• 17 year old Miranda Blomquist, is one of five members of a new student organization, “Stopping Abuse Forever” or SAFE, that gives members the chance to help peers impacted by the problem.

Now through 12/15/2011, KooDooZ is asking youth 18 years and younger to join Jordan in raising awareness for these types of abuse by putting their voice on camera and takling the challenge of teen violence through the creation of a PSA.  Challenge participants have the opportunity to earn money and hours will be credited towards the President’s Volunteer Service Award.

NOTE FROM LEE FOX:  Adults interested in investing a deeper understanding of this subject are encouraged to read “Tornado Warning” by Elin Stebbins Waldal, whose book portrays the effect that living through an abusive relationship can have.


Posted via email from KooDooZ

Friday, September 9, 2011


Oh, the dichotomy of Generation Z (today’s teen, tween and kid)! Described as both selfish and altruistic, GenZs live in a world they believe is doomed, but they are also ecstatic about the possibility of their own impact. Burdened by the enormity of climate change, many are emerging as eco-warriors.

With nearly one-in-five mammal, reptile, bird or amphibian species facing extinction, it’s perhaps not surprising that the relationship today’s youth have with animals is altering from anthropocentrism – the tendency for humans to regard themselves as the central and most significant beings in the universe – to stewardship.

But to sociologists, who have proven that the loss of contact with nature … is nature’s loss, the biggest pardox is whether “natural world” experiences will remain the primary driver of biocentrism – the belief that nature does not exist to be consumed by mankind – or whether “virtual & online world” experiences will also prove their merit in cultivating GenZ’s compassion for animals and concern for the world?

Meet 9 year old Carter Ries and his 8 year old sister, Olivia. This brother and sister team are the founders of OMG, a non-profit dedicated to helping all endangered species survive at least One More Generation… and beyond.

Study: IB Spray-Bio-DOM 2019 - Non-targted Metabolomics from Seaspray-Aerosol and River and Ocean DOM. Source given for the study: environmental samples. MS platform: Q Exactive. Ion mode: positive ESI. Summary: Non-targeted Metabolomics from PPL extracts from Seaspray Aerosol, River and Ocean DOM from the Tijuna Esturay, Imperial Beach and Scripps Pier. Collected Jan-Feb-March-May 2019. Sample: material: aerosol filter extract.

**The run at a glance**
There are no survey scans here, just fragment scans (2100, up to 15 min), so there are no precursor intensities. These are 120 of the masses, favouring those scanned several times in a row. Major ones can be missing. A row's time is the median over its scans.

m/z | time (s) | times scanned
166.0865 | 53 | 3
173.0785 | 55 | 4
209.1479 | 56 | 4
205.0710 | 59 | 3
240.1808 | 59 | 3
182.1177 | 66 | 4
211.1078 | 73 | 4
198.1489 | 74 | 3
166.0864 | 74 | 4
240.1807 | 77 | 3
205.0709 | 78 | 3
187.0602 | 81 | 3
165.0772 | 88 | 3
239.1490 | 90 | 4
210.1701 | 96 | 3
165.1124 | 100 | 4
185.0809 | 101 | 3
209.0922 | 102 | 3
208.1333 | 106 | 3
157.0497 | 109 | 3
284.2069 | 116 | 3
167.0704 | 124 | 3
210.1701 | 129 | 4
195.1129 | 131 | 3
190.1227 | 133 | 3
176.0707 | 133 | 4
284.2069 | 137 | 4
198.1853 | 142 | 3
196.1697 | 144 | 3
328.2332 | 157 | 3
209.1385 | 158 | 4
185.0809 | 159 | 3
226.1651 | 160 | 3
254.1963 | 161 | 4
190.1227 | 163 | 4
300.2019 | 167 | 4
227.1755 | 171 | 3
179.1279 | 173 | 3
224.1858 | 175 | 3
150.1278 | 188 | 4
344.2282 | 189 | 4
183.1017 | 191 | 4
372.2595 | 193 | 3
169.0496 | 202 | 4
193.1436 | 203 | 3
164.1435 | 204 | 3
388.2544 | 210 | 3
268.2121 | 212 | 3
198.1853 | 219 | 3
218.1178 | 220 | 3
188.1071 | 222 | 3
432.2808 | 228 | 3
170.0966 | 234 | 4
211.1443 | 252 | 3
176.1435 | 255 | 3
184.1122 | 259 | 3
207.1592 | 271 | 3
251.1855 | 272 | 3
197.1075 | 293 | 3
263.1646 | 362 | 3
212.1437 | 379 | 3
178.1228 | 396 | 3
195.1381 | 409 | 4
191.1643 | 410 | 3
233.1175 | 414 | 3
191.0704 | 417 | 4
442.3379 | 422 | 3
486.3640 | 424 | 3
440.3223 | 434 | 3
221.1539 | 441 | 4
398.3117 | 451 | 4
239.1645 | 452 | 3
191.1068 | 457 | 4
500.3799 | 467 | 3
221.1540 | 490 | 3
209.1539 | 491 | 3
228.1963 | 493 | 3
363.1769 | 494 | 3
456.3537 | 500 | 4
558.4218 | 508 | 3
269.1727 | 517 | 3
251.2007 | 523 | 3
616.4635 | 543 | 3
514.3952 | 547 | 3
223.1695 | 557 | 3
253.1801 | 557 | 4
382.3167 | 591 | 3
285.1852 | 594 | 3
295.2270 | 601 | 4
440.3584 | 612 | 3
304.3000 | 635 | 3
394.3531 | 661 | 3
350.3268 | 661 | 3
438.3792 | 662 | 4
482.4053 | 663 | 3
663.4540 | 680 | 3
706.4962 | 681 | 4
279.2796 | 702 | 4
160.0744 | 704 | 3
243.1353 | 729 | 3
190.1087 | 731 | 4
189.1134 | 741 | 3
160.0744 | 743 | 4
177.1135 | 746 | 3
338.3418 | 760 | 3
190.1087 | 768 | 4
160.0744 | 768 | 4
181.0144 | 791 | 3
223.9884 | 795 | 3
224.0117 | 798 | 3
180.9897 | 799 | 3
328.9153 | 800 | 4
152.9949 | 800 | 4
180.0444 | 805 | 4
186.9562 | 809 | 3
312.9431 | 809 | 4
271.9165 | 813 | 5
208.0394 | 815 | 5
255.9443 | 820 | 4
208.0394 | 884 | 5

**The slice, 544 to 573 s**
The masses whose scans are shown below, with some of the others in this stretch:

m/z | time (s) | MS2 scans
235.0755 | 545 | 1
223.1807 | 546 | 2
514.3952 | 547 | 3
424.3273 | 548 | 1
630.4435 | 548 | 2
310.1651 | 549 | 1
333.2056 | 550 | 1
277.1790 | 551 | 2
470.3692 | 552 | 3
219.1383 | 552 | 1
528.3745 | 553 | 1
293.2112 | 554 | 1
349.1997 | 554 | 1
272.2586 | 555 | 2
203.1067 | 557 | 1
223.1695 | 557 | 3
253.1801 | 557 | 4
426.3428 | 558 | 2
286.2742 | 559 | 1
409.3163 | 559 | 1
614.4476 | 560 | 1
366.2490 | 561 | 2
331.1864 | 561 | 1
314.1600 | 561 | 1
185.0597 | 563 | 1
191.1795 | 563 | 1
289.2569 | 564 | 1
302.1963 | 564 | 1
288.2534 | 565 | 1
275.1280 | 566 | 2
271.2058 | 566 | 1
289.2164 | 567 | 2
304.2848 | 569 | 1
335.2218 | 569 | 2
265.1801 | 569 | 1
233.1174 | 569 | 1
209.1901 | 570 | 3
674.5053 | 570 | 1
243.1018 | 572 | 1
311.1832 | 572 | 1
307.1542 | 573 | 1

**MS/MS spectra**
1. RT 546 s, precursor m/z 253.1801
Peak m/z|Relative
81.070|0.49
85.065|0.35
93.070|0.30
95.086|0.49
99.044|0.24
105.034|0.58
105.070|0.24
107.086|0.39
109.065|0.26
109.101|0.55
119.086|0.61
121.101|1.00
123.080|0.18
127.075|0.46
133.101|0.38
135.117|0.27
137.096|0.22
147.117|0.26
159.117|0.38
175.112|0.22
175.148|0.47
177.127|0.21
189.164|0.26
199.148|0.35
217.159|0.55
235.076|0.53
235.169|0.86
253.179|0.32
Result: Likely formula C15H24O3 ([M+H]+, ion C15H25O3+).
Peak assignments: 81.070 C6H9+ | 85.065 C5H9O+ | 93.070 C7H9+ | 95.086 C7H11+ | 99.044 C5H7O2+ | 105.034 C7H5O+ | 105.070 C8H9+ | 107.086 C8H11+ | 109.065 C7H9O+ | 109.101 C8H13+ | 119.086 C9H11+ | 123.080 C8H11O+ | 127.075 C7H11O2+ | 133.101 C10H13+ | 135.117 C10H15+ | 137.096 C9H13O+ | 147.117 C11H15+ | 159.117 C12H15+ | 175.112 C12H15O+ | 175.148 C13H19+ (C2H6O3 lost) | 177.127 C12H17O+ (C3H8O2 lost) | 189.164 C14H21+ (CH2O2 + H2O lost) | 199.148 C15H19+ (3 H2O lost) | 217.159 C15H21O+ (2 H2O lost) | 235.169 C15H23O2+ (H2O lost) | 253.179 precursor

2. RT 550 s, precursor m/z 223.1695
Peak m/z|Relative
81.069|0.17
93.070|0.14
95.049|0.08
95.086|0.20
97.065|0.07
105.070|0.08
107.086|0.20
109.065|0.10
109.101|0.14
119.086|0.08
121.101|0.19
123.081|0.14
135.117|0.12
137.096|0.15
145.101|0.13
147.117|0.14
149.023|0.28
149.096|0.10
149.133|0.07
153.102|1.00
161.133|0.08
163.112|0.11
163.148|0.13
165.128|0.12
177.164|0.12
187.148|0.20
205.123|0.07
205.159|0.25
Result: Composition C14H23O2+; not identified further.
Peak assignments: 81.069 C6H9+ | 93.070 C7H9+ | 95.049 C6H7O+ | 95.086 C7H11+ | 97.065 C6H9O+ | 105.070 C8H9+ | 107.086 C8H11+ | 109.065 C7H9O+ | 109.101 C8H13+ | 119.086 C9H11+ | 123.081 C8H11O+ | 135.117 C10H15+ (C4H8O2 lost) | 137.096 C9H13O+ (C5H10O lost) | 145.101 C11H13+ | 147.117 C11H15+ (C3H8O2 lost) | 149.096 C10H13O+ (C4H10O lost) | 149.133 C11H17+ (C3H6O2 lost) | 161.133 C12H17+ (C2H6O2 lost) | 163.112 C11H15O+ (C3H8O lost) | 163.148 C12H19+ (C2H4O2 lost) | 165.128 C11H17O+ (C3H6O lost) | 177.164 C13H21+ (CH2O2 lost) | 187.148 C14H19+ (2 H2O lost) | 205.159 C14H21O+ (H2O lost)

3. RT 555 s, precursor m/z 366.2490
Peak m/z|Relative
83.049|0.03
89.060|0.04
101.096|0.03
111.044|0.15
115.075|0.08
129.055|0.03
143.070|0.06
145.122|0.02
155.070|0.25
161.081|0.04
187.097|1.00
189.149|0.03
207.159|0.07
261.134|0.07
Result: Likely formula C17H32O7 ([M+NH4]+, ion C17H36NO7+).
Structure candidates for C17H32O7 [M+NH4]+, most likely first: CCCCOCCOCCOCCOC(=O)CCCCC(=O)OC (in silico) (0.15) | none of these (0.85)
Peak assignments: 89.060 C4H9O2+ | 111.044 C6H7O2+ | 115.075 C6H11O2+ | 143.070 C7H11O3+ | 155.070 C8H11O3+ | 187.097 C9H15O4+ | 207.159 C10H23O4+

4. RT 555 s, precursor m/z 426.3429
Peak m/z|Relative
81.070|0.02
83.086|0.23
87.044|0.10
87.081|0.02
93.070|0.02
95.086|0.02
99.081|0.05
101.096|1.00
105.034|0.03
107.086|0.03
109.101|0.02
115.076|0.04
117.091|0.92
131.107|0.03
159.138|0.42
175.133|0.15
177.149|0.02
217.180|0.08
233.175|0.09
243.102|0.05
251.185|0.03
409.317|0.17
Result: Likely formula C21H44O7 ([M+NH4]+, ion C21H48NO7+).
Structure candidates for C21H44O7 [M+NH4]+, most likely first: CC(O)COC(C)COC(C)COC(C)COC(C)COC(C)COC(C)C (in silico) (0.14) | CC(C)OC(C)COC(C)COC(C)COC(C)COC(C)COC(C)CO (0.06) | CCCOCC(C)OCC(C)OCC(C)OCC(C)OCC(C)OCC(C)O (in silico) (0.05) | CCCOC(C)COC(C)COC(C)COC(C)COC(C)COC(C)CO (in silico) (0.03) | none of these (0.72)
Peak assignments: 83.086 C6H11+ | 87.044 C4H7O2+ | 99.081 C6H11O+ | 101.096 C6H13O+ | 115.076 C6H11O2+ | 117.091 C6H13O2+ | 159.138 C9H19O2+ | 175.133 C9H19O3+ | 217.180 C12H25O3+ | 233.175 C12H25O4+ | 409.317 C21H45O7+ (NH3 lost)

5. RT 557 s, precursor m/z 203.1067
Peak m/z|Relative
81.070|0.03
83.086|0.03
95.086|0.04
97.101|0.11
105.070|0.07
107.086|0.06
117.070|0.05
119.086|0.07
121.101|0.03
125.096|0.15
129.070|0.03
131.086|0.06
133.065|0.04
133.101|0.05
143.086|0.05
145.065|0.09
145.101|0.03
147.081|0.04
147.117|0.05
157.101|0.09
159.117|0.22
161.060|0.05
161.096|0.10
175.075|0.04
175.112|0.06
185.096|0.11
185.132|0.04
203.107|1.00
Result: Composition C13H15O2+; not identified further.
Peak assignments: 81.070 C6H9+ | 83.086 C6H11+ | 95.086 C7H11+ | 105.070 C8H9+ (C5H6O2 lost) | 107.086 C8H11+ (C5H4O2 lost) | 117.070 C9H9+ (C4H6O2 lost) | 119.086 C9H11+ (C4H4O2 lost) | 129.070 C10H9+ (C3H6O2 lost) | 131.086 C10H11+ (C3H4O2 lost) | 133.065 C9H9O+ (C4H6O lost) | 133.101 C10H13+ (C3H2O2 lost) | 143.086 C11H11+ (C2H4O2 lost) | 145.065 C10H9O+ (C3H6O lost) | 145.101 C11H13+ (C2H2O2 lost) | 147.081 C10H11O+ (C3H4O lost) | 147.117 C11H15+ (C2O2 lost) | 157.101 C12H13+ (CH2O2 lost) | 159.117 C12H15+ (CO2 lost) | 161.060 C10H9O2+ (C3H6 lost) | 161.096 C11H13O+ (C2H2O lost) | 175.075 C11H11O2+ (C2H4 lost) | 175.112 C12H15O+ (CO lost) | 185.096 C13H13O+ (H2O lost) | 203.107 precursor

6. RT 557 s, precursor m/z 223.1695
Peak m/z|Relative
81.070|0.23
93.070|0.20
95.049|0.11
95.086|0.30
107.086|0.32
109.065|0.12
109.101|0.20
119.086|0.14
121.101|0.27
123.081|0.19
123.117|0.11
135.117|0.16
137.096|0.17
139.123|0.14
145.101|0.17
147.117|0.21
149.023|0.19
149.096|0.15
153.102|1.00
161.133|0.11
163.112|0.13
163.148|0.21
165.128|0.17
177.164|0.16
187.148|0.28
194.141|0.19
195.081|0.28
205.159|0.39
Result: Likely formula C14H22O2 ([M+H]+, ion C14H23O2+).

Inspired to make a difference after learning that animals are dying because “we keep taking their land and polluting their environment,” explains Carter,the duo turned to the internet to learn what they could do to help. With each new devastating fact, the kids kept saying “Oh My Gosh, oh my gosh…” or OMG.

KooDooZ youth advisory board member, Danielle Beauregard, interviewed Carter and Olivia to learn how they are saving the lives of species half way around the world. Listen to the podcast:


 A Harvard Education Letter, entitled “The Greening of Environmental Education” stated the number-one rule for teaching young elementary school students about the environment is to veer away from the darker side of the equation.(NOTE: This is in contradiction to Carter and Olivia’s world view)

When every other facet in a child’s life paints such a bleak picture about global warming, deforestation, endangered species and access to clean water, how much should schools really “soften the blow”?


If marketers are going to float polar bears on a shrinking iceberg to advertise their product, educators should not have any trepidation about having the same green conversations in their classrooms, with school-aged kids.

In particular, environmental educators should focus on the period from 2nd to 5th grades.  For it is this age group that is most significantly characterized by a major increase in emotional concern and affection for animals. Any time later, and we’re hitting them too late. Research suggests attitudes toward wildlife have been firmly established by the 8th grade.


Pyschologists believe that giving children scary environmental facts will serve to (i) make problems seem unsolvable; (ii) label individual action as unimportant; and (iii) convey an overall sense of hopelessness and helplessness to children.

How true is this in light of GenZ’s proven tenacity as eco-warriors? Consider the impact these young social entrepreneurs have had:

  1. Ben Workinger, at the age of 8 started a way station for Monarch Butterflies at his school